Assistant support for Pupils with Intellectual Disabilities. / O'Connor Bones, Una; McKeever, Christine; Hasson, Felicity.

2017. 15 p.

Research output: Book/ReportCommissioned report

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T1 - Assistant support for Pupils with Intellectual Disabilities

AU - O'Connor Bones, Una

AU - McKeever, Christine

AU - Hasson, Felicity

N1 - Reference text: Blatchford, P., Bassett, P., Brown, P., Martin, C., Russell, A. and Webster, R., with Babayigit, S. and Haywood, N. (2008) Deployment and impact of support staff in schools and the impact of the national agreement. Results from Strand 2 Wave 1 – 2005/06. Research Report No DCSF-RR027. London, Department for Children, Schools and Families. Bosanquet, P., Radford, J. and Webster, R. (2016) A teaching assistant’s guide to effective interaction: How to maximise your impact. Oxon, Routledge. Brownell, M.T., Adams, A., Sindler, P., Waldron, N. and Vanhoverritzman, S. (2006) Learning From Collaboration: The Role of Teacher Qualities. Exceptional Children, 72(2), 169-185. Butt, R. (2016). Teacher assistant support and deployment in mainstream schools. International Journal of Inclusive Education, 20(9), 995-1007. Department for Education (DfE). (2016) School workforce in England: November, 2016. SFR 25/2017. London, Department for Education. Department of Education, (DE). (2009) Every school a good school. The way forward for special educational needs and inclusion. Consultation document. Bangor, DE. Department of Education (DE). (2011) A resource file for schools to support children with special educational needs. Bangor, DE. Department of Education (DE). (2015) Review of Special School Provision in Northern Ireland: A Ministerial Working Group Report. Northern Ireland, DE. Devecchi, C. and Rouse, M. (2010) An exploration of the features of effective collaboration between teachers and teaching assistants in secondary schools. Support for Learning, 25(2), 91-99. Devecchi, C., Dettori, F., Doveston, M., Sedgwick, P. and Jament, J. (2012). Inclusive classroom in Italy and England: the role of support teachers and teaching assistants. European Journal of Special Needs Education, 27(2), 171-184. Douglas, S. N., Chapin, S. E. and Nolan, J. F. (2016). Special education teachers’ experiences supporting and supervising para-educators: Implications for special and general education settings. Teacher Education and Special Education, 39(1), 60-74. 13 Giangreco, M. F., Suter, J. C. and Hurley, S. M. (2013). Revisiting personnel utilization in inclusion-oriented schools. Journal of Special Education, 47, 121-132. Glover, A., McCormack, J. and Smith-Tamaray, M. (2015) Collaboration between teachers and speech and language therapists: Services for primary school children with speech, language and communication needs. Child Language Teaching and Therapy, 31(3), 363-382. Harris, L. R. and Aprile, K. T. (2015). ‘I can sort of slot into many different roles’: Examining teacher aide roles and their implications for practice. School Leadership & Management, 35(2), 140-162. Keating, S. and O'Connor, U. (2012) The shifting role of the special needs assistant in Irish classrooms: a time for change? European Journal of Special Needs Education Kersner, M. (1996) Working together for children with severe learning disabilities. Child Language Teaching and Therapy, 12(1), 17-28. Lacey, P. (2001) The Role of Learning Support Assistants in the Inclusive Learning of Pupils with Severe and Profound Learning Difficulties. Educational Review, 53(2), 157-167. Mulholland, M. and O'Connor, U. (2016) Collaborative classroom practice for inclusion: perspectives of classroom teachers and learning support/ resource teachers. International Journal of Inclusive Education, 20(10), 1070-1083 O’Toole, C. and Kirkpatrick, V. (2007) Building collaboration between professionals in health and education through interdisciplinary training. Child Language Teaching and Therapy, 23(3), 325-352. Radford, J., Bosanquet, P., Webster, R. and Blatchford, P. (2015) Scaffolding learning for independence: Clarifying teacher and teaching assistant roles for children with special educational needs. Learning and Instruction, 36, 1-10. Ritzman, M. J., Sanger, D., & Coufal, K. L. (2006). A case study of a collaborative speech—Language pathologist. Communication Disorders Quarterly, 27, 221-231. Sharma, U. and Loreman, T. (2014) Teacher educator perspectives on systemic barriers to inclusive education. An international conversation, In (P. Jones, Ed) Bringing insider 14 perspectives into inclusive teacher learning. Potentials and challenges for educational professionals. UK, Routledge, pp. 168-177. Sharma, U. and Salend, S. J. (2016) Teaching Assistants in Inclusive Classrooms: A Systematic Analysis of the International Research. Australian Journal of Teacher Education, 41(8), 118-134. Tollerfield, I. (2003) The process of collaboration within a special school setting: An exploration of the ways in which skills and knowledge are shared and barriers are overcome when a teacher and speech and language therapist collaborate. Child Language Teaching and Therapy, 19(1), 67-84. Webster, R. and Blatchford, P. (2015). Worlds apart? The nature and quality of the educational experiences of pupils with a statement for special educational needs in mainstream primary schools. British Educational Research Journal, 41(2), 324–342. Webster, R., Russell, A. and Blatchford, P. (2016) Maximising the impact of teaching assistants: Guidance for school leaders and teachers. Second Edition. Oxon, Routledge. Wright, J. and Kersner, M. (2004) Short-term projects: The Standards Fund and collaboration between speech and language therapists and teachers. Support for Learning, 19, 19-23. UNISON, National Association of Head Teachers (NAHT), the National Education Trust (NET) and Maximising Teaching Assistants. (2016) Professional standards for teaching assistants. Advice for head teachers, teachers, teaching assistants, governing boards and employers. West Sussex, NAHT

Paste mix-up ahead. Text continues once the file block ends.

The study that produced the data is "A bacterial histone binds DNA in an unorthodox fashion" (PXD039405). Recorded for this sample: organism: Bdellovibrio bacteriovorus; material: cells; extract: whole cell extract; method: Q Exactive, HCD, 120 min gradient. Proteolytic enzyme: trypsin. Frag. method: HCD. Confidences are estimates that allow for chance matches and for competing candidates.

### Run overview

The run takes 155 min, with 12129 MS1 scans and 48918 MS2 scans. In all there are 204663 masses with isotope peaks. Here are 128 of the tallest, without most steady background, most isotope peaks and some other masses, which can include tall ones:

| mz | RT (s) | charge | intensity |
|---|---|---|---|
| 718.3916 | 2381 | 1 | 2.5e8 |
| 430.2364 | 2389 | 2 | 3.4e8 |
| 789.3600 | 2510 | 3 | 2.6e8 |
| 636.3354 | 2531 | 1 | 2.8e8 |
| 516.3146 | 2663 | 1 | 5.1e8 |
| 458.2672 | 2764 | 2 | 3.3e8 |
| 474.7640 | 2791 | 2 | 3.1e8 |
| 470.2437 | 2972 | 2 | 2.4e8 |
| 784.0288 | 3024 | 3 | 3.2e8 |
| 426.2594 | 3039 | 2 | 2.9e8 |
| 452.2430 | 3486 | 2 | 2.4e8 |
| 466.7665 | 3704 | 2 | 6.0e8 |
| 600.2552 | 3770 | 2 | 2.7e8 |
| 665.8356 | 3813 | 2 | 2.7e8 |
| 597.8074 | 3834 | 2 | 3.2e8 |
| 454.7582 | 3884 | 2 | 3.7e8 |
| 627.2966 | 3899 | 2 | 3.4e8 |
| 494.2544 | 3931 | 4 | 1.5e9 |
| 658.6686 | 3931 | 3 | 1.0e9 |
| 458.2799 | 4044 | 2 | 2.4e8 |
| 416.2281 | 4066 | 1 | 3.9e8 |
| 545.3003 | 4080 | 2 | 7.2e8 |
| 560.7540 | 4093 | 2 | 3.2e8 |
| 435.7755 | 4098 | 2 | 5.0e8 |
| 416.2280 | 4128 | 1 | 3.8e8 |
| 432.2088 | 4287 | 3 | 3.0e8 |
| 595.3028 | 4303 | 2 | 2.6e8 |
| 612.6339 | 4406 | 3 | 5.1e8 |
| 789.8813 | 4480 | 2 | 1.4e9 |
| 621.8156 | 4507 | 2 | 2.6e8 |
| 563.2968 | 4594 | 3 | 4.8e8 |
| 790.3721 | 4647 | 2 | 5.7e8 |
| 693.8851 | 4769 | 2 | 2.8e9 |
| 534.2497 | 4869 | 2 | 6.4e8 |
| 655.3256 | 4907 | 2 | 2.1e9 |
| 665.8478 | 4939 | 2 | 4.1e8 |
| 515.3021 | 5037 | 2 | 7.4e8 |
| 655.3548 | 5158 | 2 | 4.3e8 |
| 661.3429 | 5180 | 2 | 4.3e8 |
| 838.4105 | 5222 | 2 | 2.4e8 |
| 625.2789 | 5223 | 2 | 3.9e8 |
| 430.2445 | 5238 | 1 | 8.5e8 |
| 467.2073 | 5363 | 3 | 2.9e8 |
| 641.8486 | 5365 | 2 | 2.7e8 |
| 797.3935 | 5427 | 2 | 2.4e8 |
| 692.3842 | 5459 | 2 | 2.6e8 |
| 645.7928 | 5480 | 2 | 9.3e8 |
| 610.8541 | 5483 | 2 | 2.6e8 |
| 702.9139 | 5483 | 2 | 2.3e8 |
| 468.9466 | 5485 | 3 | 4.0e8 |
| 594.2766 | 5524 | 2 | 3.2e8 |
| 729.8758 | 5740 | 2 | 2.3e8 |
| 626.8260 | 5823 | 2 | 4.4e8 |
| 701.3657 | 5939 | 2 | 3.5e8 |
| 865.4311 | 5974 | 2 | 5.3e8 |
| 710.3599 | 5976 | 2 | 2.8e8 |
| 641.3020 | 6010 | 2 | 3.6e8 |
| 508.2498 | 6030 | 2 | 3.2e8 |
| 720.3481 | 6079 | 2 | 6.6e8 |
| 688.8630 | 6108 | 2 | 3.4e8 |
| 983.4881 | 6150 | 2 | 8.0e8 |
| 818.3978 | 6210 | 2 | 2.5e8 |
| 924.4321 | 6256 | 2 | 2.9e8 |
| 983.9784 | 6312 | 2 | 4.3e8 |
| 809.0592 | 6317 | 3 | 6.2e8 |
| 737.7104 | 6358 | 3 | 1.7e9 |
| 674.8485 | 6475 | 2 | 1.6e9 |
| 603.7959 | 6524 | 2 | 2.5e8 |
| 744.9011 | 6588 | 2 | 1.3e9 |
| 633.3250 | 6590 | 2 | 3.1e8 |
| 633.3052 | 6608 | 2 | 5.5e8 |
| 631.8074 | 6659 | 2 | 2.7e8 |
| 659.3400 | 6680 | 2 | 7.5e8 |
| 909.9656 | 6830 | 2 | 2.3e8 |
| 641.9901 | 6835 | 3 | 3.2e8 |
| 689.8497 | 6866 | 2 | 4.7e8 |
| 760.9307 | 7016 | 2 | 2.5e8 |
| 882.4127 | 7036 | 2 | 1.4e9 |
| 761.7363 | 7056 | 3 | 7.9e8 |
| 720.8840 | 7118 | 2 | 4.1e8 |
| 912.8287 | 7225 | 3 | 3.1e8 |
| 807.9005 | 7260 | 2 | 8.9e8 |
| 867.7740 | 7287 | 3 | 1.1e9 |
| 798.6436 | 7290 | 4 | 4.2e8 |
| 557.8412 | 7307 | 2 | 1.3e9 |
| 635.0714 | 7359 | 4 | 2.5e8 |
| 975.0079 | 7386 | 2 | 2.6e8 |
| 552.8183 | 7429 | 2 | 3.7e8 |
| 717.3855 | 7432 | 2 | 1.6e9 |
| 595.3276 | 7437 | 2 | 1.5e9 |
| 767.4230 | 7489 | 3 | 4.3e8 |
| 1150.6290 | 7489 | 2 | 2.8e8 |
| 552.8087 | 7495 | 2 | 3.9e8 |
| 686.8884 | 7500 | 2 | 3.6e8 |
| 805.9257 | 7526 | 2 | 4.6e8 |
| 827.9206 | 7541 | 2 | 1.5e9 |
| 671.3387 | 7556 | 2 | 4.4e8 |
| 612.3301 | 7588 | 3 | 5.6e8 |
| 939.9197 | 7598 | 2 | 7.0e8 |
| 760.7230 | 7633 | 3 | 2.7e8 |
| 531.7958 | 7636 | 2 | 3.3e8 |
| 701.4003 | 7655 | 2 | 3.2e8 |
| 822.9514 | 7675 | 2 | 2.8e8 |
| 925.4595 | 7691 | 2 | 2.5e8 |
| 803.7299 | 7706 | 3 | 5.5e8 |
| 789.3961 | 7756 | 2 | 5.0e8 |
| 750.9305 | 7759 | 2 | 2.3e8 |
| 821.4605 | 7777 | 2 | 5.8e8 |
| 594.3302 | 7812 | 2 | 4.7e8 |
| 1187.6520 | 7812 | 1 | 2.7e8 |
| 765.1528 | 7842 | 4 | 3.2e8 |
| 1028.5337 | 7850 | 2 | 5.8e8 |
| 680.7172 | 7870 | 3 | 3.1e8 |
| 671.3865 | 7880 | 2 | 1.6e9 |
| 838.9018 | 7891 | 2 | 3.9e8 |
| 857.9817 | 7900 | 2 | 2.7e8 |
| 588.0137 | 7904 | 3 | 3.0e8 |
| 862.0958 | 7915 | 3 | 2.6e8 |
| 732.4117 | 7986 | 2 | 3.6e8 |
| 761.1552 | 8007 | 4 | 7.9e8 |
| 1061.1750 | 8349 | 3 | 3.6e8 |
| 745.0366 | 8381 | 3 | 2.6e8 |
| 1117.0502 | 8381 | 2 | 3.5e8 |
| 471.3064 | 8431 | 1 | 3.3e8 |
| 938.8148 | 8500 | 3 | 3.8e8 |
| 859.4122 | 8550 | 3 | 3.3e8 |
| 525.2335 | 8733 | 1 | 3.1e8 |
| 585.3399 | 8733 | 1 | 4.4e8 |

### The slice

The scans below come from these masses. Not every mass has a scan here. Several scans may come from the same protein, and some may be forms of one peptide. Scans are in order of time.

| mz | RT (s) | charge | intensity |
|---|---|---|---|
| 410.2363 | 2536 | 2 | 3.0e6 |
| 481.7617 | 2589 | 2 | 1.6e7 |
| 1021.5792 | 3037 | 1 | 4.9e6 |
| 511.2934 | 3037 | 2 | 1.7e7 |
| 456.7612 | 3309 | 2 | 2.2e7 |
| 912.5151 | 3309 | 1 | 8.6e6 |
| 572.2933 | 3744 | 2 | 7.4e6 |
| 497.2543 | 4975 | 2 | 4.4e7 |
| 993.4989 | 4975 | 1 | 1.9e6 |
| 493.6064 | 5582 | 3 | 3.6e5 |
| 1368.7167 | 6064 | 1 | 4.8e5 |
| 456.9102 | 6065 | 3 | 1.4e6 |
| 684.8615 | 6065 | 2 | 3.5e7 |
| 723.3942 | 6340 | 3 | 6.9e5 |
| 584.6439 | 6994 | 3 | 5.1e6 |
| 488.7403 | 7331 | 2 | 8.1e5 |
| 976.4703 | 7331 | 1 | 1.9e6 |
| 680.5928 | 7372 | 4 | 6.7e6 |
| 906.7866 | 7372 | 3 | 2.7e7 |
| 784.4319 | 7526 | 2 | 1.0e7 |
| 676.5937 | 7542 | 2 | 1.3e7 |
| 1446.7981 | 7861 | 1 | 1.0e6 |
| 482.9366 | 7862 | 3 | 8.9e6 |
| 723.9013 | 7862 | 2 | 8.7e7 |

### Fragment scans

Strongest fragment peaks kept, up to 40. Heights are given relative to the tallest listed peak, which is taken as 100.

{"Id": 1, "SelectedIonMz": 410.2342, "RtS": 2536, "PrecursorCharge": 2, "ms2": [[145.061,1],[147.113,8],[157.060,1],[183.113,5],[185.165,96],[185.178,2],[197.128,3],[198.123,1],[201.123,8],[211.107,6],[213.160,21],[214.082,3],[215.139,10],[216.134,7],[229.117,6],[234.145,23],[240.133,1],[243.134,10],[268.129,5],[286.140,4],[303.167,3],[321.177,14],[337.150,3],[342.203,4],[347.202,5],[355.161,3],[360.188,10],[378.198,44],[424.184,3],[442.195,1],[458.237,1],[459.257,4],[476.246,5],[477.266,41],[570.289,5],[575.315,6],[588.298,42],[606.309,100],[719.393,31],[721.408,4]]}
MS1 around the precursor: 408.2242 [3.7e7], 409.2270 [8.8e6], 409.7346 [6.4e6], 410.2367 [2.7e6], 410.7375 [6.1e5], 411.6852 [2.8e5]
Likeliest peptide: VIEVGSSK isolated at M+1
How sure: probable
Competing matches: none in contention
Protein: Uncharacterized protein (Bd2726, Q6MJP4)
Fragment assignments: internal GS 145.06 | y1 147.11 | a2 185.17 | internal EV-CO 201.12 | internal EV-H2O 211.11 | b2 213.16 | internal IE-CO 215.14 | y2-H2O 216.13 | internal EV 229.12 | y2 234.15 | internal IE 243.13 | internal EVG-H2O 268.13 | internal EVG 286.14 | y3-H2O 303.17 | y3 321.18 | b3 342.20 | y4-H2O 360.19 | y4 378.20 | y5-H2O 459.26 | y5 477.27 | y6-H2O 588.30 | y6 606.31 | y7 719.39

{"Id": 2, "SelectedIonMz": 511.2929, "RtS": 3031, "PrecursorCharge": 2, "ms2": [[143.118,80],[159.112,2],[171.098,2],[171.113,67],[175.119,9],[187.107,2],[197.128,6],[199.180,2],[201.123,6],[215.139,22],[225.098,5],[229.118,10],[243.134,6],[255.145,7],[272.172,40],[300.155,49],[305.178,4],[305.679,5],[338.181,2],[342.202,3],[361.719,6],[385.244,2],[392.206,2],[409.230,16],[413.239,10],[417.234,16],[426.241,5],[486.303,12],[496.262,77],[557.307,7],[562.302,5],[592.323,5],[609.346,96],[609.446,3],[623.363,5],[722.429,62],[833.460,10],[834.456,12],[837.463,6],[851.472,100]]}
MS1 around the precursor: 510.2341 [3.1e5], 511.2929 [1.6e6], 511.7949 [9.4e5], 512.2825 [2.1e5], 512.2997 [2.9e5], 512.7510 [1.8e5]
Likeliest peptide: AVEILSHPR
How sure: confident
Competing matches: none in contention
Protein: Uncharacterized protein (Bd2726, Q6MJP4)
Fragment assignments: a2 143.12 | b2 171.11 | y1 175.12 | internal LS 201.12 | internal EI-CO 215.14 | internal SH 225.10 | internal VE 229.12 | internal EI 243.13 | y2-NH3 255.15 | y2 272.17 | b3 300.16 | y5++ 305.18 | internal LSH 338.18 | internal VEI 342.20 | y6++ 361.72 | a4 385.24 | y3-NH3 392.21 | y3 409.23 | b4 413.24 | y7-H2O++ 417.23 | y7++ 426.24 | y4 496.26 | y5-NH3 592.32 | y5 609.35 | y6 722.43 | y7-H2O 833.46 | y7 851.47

PY - 2017/9/1

Y1 - 2017/9/1

N2 - This study aimed to explore the professional relationships between assistants working with pupils with ID in the special school sector in Northern Ireland. To date, there has been little research in Northern Ireland on the role of the Classroom Assistant (CA) to support pupils with intellectual disabilities. In educational terms, even less is known about the support given to these pupils by other assistants (for example, assistants in physiotherapy and occupational therapy) or on their working relationship with the CA. Adopting a qualitative approach, 48 assistants from eight special schools took part in a series of focus group interviews over a four-month period. Findings highlighted the diversity of the assistant role in special schools and an increasing requirement for individualised support for pupil behaviour and medical needs. Positive relationships with teachers were reported, although ambiguity around professional identity was a recurrent observation. In particular, lack of clarity around assistant roles and responsibilities, limited opportunities for collaborative practice and the status of the assistant position within the school contributed to this perception. The findings provide new insight to the relationships between assistants working in special schools and confirm the need for a larger research programme to fully explore the deployment of this workforce in Northern Ireland.